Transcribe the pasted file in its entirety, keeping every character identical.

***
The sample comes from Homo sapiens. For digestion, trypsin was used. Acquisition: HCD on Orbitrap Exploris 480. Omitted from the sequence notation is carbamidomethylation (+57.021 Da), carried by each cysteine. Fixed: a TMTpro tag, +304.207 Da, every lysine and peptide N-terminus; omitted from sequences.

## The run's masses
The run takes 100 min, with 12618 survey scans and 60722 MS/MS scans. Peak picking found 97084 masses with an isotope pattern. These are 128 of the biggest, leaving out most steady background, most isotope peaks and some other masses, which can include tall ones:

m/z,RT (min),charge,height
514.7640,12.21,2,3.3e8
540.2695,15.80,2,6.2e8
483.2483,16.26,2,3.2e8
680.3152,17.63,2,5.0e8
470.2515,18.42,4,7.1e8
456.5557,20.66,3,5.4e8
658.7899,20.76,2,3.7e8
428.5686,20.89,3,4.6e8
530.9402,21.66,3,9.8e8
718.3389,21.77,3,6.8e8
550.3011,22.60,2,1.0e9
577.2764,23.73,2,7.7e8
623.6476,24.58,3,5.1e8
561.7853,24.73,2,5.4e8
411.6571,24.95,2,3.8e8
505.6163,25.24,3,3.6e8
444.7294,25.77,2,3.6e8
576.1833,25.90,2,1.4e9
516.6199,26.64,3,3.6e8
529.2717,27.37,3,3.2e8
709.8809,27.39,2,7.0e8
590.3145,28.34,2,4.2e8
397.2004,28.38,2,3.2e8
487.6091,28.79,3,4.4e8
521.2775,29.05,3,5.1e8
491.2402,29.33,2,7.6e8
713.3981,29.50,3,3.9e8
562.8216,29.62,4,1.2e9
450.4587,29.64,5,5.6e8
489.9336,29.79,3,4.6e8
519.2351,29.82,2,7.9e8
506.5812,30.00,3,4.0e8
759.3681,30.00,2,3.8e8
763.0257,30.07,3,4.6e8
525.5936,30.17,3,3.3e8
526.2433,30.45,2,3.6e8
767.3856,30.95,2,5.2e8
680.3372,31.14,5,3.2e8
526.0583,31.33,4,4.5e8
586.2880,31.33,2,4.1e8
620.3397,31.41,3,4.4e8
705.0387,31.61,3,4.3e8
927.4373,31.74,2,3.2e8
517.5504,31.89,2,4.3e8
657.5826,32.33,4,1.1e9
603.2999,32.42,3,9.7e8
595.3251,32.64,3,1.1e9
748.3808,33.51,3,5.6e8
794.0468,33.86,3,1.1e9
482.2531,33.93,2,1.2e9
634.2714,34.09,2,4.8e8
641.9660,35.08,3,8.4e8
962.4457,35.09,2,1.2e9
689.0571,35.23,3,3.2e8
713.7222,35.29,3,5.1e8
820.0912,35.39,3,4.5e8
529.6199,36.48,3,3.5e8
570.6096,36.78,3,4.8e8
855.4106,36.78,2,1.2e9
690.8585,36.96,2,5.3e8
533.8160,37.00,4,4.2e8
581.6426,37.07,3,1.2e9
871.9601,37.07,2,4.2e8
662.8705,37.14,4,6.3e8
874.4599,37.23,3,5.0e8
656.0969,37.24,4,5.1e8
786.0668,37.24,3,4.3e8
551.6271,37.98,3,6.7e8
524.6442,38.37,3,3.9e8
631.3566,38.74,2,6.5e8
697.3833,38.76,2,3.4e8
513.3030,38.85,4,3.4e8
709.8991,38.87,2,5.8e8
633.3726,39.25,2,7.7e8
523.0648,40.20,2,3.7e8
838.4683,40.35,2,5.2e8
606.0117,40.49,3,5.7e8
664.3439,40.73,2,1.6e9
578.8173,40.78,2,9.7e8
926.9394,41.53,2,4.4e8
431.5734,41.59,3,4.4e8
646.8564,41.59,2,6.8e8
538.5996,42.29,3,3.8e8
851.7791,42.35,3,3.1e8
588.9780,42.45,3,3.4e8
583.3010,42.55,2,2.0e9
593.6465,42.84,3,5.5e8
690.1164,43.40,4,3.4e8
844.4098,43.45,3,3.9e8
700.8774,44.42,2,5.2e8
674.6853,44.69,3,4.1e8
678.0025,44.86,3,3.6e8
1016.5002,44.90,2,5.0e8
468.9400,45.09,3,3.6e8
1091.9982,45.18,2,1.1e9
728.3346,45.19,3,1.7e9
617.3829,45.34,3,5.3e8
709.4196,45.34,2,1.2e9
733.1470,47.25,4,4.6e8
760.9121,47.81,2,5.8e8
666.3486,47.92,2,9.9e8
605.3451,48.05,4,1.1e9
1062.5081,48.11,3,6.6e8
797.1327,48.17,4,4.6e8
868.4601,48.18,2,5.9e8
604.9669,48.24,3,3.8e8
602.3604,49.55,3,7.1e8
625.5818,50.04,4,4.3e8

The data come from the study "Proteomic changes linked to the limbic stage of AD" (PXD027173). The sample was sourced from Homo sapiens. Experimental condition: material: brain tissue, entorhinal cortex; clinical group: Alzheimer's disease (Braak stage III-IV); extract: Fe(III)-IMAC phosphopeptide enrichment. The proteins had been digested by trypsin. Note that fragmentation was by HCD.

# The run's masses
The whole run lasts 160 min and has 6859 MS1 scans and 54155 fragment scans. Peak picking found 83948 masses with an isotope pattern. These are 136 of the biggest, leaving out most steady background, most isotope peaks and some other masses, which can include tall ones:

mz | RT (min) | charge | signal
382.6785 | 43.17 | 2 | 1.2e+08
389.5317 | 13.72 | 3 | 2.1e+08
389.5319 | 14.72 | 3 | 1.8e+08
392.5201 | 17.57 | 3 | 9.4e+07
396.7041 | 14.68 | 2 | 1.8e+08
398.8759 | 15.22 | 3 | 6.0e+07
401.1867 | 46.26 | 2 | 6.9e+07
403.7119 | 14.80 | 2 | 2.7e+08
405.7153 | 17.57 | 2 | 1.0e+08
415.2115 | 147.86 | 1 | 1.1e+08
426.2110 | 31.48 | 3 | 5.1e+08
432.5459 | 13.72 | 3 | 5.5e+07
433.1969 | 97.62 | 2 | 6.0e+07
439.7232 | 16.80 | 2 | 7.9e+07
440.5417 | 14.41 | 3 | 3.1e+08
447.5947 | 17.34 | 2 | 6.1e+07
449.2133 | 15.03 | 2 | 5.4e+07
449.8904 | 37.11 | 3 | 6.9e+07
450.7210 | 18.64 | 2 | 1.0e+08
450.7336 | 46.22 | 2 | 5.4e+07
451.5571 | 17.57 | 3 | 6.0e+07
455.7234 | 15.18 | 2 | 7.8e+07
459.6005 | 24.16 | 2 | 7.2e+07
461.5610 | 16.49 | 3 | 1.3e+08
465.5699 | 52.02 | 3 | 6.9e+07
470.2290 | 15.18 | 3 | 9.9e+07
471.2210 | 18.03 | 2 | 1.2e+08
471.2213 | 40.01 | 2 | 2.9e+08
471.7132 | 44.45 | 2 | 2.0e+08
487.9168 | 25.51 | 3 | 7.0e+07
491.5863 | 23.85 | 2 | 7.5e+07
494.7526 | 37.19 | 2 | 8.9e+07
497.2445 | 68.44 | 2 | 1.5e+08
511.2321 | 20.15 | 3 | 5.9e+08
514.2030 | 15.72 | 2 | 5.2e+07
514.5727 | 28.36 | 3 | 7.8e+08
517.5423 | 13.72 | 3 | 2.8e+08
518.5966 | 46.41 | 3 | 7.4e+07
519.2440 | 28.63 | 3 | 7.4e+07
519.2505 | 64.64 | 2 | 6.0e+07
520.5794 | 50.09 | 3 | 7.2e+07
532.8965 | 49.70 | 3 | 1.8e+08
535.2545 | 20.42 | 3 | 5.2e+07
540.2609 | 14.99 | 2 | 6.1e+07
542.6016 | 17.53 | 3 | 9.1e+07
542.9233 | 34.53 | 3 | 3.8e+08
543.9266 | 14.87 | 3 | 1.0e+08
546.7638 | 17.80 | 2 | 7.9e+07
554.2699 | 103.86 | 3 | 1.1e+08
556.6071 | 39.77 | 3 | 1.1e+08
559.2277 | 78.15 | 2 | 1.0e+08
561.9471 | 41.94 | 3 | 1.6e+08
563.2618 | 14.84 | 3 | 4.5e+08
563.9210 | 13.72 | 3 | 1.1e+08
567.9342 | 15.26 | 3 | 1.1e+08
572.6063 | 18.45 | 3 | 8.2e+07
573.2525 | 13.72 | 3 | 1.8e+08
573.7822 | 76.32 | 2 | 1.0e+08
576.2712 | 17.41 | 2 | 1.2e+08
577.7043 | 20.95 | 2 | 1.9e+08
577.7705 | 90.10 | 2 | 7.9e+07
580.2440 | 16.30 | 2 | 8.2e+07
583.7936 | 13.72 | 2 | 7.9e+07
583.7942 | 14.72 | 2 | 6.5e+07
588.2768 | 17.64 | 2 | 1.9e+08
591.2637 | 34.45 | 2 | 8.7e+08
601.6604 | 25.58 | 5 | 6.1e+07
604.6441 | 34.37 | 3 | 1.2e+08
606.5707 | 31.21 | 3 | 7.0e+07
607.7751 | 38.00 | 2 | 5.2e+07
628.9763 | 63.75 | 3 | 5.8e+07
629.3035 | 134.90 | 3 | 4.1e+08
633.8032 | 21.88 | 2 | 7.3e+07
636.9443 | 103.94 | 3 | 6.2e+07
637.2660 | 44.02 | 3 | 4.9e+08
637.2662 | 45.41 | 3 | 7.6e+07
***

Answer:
The sample comes from Homo sapiens. For digestion, trypsin was used. Acquisition: HCD on Orbitrap Exploris 480. Omitted from the sequence notation is carbamidomethylation (+57.021 Da), carried by each cysteine. Fixed: a TMTpro tag, +304.207 Da, every lysine and peptide N-terminus; omitted from sequences.

## The run's masses
The run takes 100 min, with 12618 survey scans and 60722 MS/MS scans. Peak picking found 97084 masses with an isotope pattern. These are 128 of the biggest, leaving out most steady background, most isotope peaks and some other masses, which can include tall ones:

m/z,RT (min),charge,height
514.7640,12.21,2,3.3e8
540.2695,15.80,2,6.2e8
483.2483,16.26,2,3.2e8
680.3152,17.63,2,5.0e8
470.2515,18.42,4,7.1e8
456.5557,20.66,3,5.4e8
658.7899,20.76,2,3.7e8
428.5686,20.89,3,4.6e8
530.9402,21.66,3,9.8e8
718.3389,21.77,3,6.8e8
550.3011,22.60,2,1.0e9
577.2764,23.73,2,7.7e8
623.6476,24.58,3,5.1e8
561.7853,24.73,2,5.4e8
411.6571,24.95,2,3.8e8
505.6163,25.24,3,3.6e8
444.7294,25.77,2,3.6e8
576.1833,25.90,2,1.4e9
516.6199,26.64,3,3.6e8
529.2717,27.37,3,3.2e8
709.8809,27.39,2,7.0e8
590.3145,28.34,2,4.2e8
397.2004,28.38,2,3.2e8
487.6091,28.79,3,4.4e8
521.2775,29.05,3,5.1e8
491.2402,29.33,2,7.6e8
713.3981,29.50,3,3.9e8
562.8216,29.62,4,1.2e9
450.4587,29.64,5,5.6e8
489.9336,29.79,3,4.6e8
519.2351,29.82,2,7.9e8
506.5812,30.00,3,4.0e8
759.3681,30.00,2,3.8e8
763.0257,30.07,3,4.6e8
525.5936,30.17,3,3.3e8
526.2433,30.45,2,3.6e8
767.3856,30.95,2,5.2e8
680.3372,31.14,5,3.2e8
526.0583,31.33,4,4.5e8
586.2880,31.33,2,4.1e8
620.3397,31.41,3,4.4e8
705.0387,31.61,3,4.3e8
927.4373,31.74,2,3.2e8
517.5504,31.89,2,4.3e8
657.5826,32.33,4,1.1e9
603.2999,32.42,3,9.7e8
595.3251,32.64,3,1.1e9
748.3808,33.51,3,5.6e8
794.0468,33.86,3,1.1e9
482.2531,33.93,2,1.2e9
634.2714,34.09,2,4.8e8
641.9660,35.08,3,8.4e8
962.4457,35.09,2,1.2e9
689.0571,35.23,3,3.2e8
713.7222,35.29,3,5.1e8
820.0912,35.39,3,4.5e8
529.6199,36.48,3,3.5e8
570.6096,36.78,3,4.8e8
855.4106,36.78,2,1.2e9
690.8585,36.96,2,5.3e8
533.8160,37.00,4,4.2e8
581.6426,37.07,3,1.2e9
871.9601,37.07,2,4.2e8
662.8705,37.14,4,6.3e8
874.4599,37.23,3,5.0e8
656.0969,37.24,4,5.1e8
786.0668,37.24,3,4.3e8
551.6271,37.98,3,6.7e8
524.6442,38.37,3,3.9e8
631.3566,38.74,2,6.5e8
697.3833,38.76,2,3.4e8
513.3030,38.85,4,3.4e8
709.8991,38.87,2,5.8e8
633.3726,39.25,2,7.7e8
523.0648,40.20,2,3.7e8
838.4683,40.35,2,5.2e8
606.0117,40.49,3,5.7e8
664.3439,40.73,2,1.6e9
578.8173,40.78,2,9.7e8
926.9394,41.53,2,4.4e8
431.5734,41.59,3,4.4e8
646.8564,41.59,2,6.8e8
538.5996,42.29,3,3.8e8
851.7791,42.35,3,3.1e8
588.9780,42.45,3,3.4e8
583.3010,42.55,2,2.0e9
593.6465,42.84,3,5.5e8
690.1164,43.40,4,3.4e8
844.4098,43.45,3,3.9e8
700.8774,44.42,2,5.2e8
674.6853,44.69,3,4.1e8
678.0025,44.86,3,3.6e8
1016.5002,44.90,2,5.0e8
468.9400,45.09,3,3.6e8
1091.9982,45.18,2,1.1e9
728.3346,45.19,3,1.7e9
617.3829,45.34,3,5.3e8
709.4196,45.34,2,1.2e9
733.1470,47.25,4,4.6e8
760.9121,47.81,2,5.8e8
666.3486,47.92,2,9.9e8
605.3451,48.05,4,1.1e9
1062.5081,48.11,3,6.6e8
797.1327,48.17,4,4.6e8
868.4601,48.18,2,5.9e8
604.9669,48.24,3,3.8e8
602.3604,49.55,3,7.1e8
625.5818,50.04,4,4.3e8

The data come from the study "Proteomic changes linked to the limbic stage of AD" (PXD027173). The sample was sourced from Homo sapiens. Experimental condition: material: brain tissue, entorhinal cortex; clinical group: Alzheimer's disease (Braak stage III-IV); extract: Fe(III)-IMAC phosphopeptide enrichment. The proteins had been digested by trypsin. Note that fragmentation was by HCD.

# The run's masses
The whole run lasts 160 min and has 6859 MS1 scans and 54155 fragment scans. Peak picking found 83948 masses with an isotope pattern. These are 136 of the biggest, leaving out most steady background, most isotope peaks and some other masses, which can include tall ones:

mz | RT (min) | charge | signal
382.6785 | 43.17 | 2 | 1.2e+08
389.5317 | 13.72 | 3 | 2.1e+08
389.5319 | 14.72 | 3 | 1.8e+08
392.5201 | 17.57 | 3 | 9.4e+07
396.7041 | 14.68 | 2 | 1.8e+08
398.8759 | 15.22 | 3 | 6.0e+07
401.1867 | 46.26 | 2 | 6.9e+07
403.7119 | 14.80 | 2 | 2.7e+08
405.7153 | 17.57 | 2 | 1.0e+08
415.2115 | 147.86 | 1 | 1.1e+08
426.2110 | 31.48 | 3 | 5.1e+08
432.5459 | 13.72 | 3 | 5.5e+07
433.1969 | 97.62 | 2 | 6.0e+07
439.7232 | 16.80 | 2 | 7.9e+07
440.5417 | 14.41 | 3 | 3.1e+08
447.5947 | 17.34 | 2 | 6.1e+07
449.2133 | 15.03 | 2 | 5.4e+07
449.8904 | 37.11 | 3 | 6.9e+07
450.7210 | 18.64 | 2 | 1.0e+08
450.7336 | 46.22 | 2 | 5.4e+07
451.5571 | 17.57 | 3 | 6.0e+07
455.7234 | 15.18 | 2 | 7.8e+07
459.6005 | 24.16 | 2 | 7.2e+07
461.5610 | 16.49 | 3 | 1.3e+08
465.5699 | 52.02 | 3 | 6.9e+07
470.2290 | 15.18 | 3 | 9.9e+07
471.2210 | 18.03 | 2 | 1.2e+08
471.2213 | 40.01 | 2 | 2.9e+08
471.7132 | 44.45 | 2 | 2.0e+08
487.9168 | 25.51 | 3 | 7.0e+07
491.5863 | 23.85 | 2 | 7.5e+07
494.7526 | 37.19 | 2 | 8.9e+07
497.2445 | 68.44 | 2 | 1.5e+08
511.2321 | 20.15 | 3 | 5.9e+08
514.2030 | 15.72 | 2 | 5.2e+07
514.5727 | 28.36 | 3 | 7.8e+08
517.5423 | 13.72 | 3 | 2.8e+08
518.5966 | 46.41 | 3 | 7.4e+07
519.2440 | 28.63 | 3 | 7.4e+07
519.2505 | 64.64 | 2 | 6.0e+07
520.5794 | 50.09 | 3 | 7.2e+07
532.8965 | 49.70 | 3 | 1.8e+08
535.2545 | 20.42 | 3 | 5.2e+07
540.2609 | 14.99 | 2 | 6.1e+07
542.6016 | 17.53 | 3 | 9.1e+07
542.9233 | 34.53 | 3 | 3.8e+08
543.9266 | 14.87 | 3 | 1.0e+08
546.7638 | 17.80 | 2 | 7.9e+07
554.2699 | 103.86 | 3 | 1.1e+08
556.6071 | 39.77 | 3 | 1.1e+08
559.2277 | 78.15 | 2 | 1.0e+08
561.9471 | 41.94 | 3 | 1.6e+08
563.2618 | 14.84 | 3 | 4.5e+08
563.9210 | 13.72 | 3 | 1.1e+08
567.9342 | 15.26 | 3 | 1.1e+08
572.6063 | 18.45 | 3 | 8.2e+07
573.2525 | 13.72 | 3 | 1.8e+08
573.7822 | 76.32 | 2 | 1.0e+08
576.2712 | 17.41 | 2 | 1.2e+08
577.7043 | 20.95 | 2 | 1.9e+08
577.7705 | 90.10 | 2 | 7.9e+07
580.2440 | 16.30 | 2 | 8.2e+07
583.7936 | 13.72 | 2 | 7.9e+07
583.7942 | 14.72 | 2 | 6.5e+07
588.2768 | 17.64 | 2 | 1.9e+08
591.2637 | 34.45 | 2 | 8.7e+08
601.6604 | 25.58 | 5 | 6.1e+07
604.6441 | 34.37 | 3 | 1.2e+08
606.5707 | 31.21 | 3 | 7.0e+07
607.7751 | 38.00 | 2 | 5.2e+07
628.9763 | 63.75 | 3 | 5.8e+07
629.3035 | 134.90 | 3 | 4.1e+08
633.8032 | 21.88 | 2 | 7.3e+07
636.9443 | 103.94 | 3 | 6.2e+07
637.2660 | 44.02 | 3 | 4.9e+08
637.2662 | 45.41 | 3 | 7.6e+07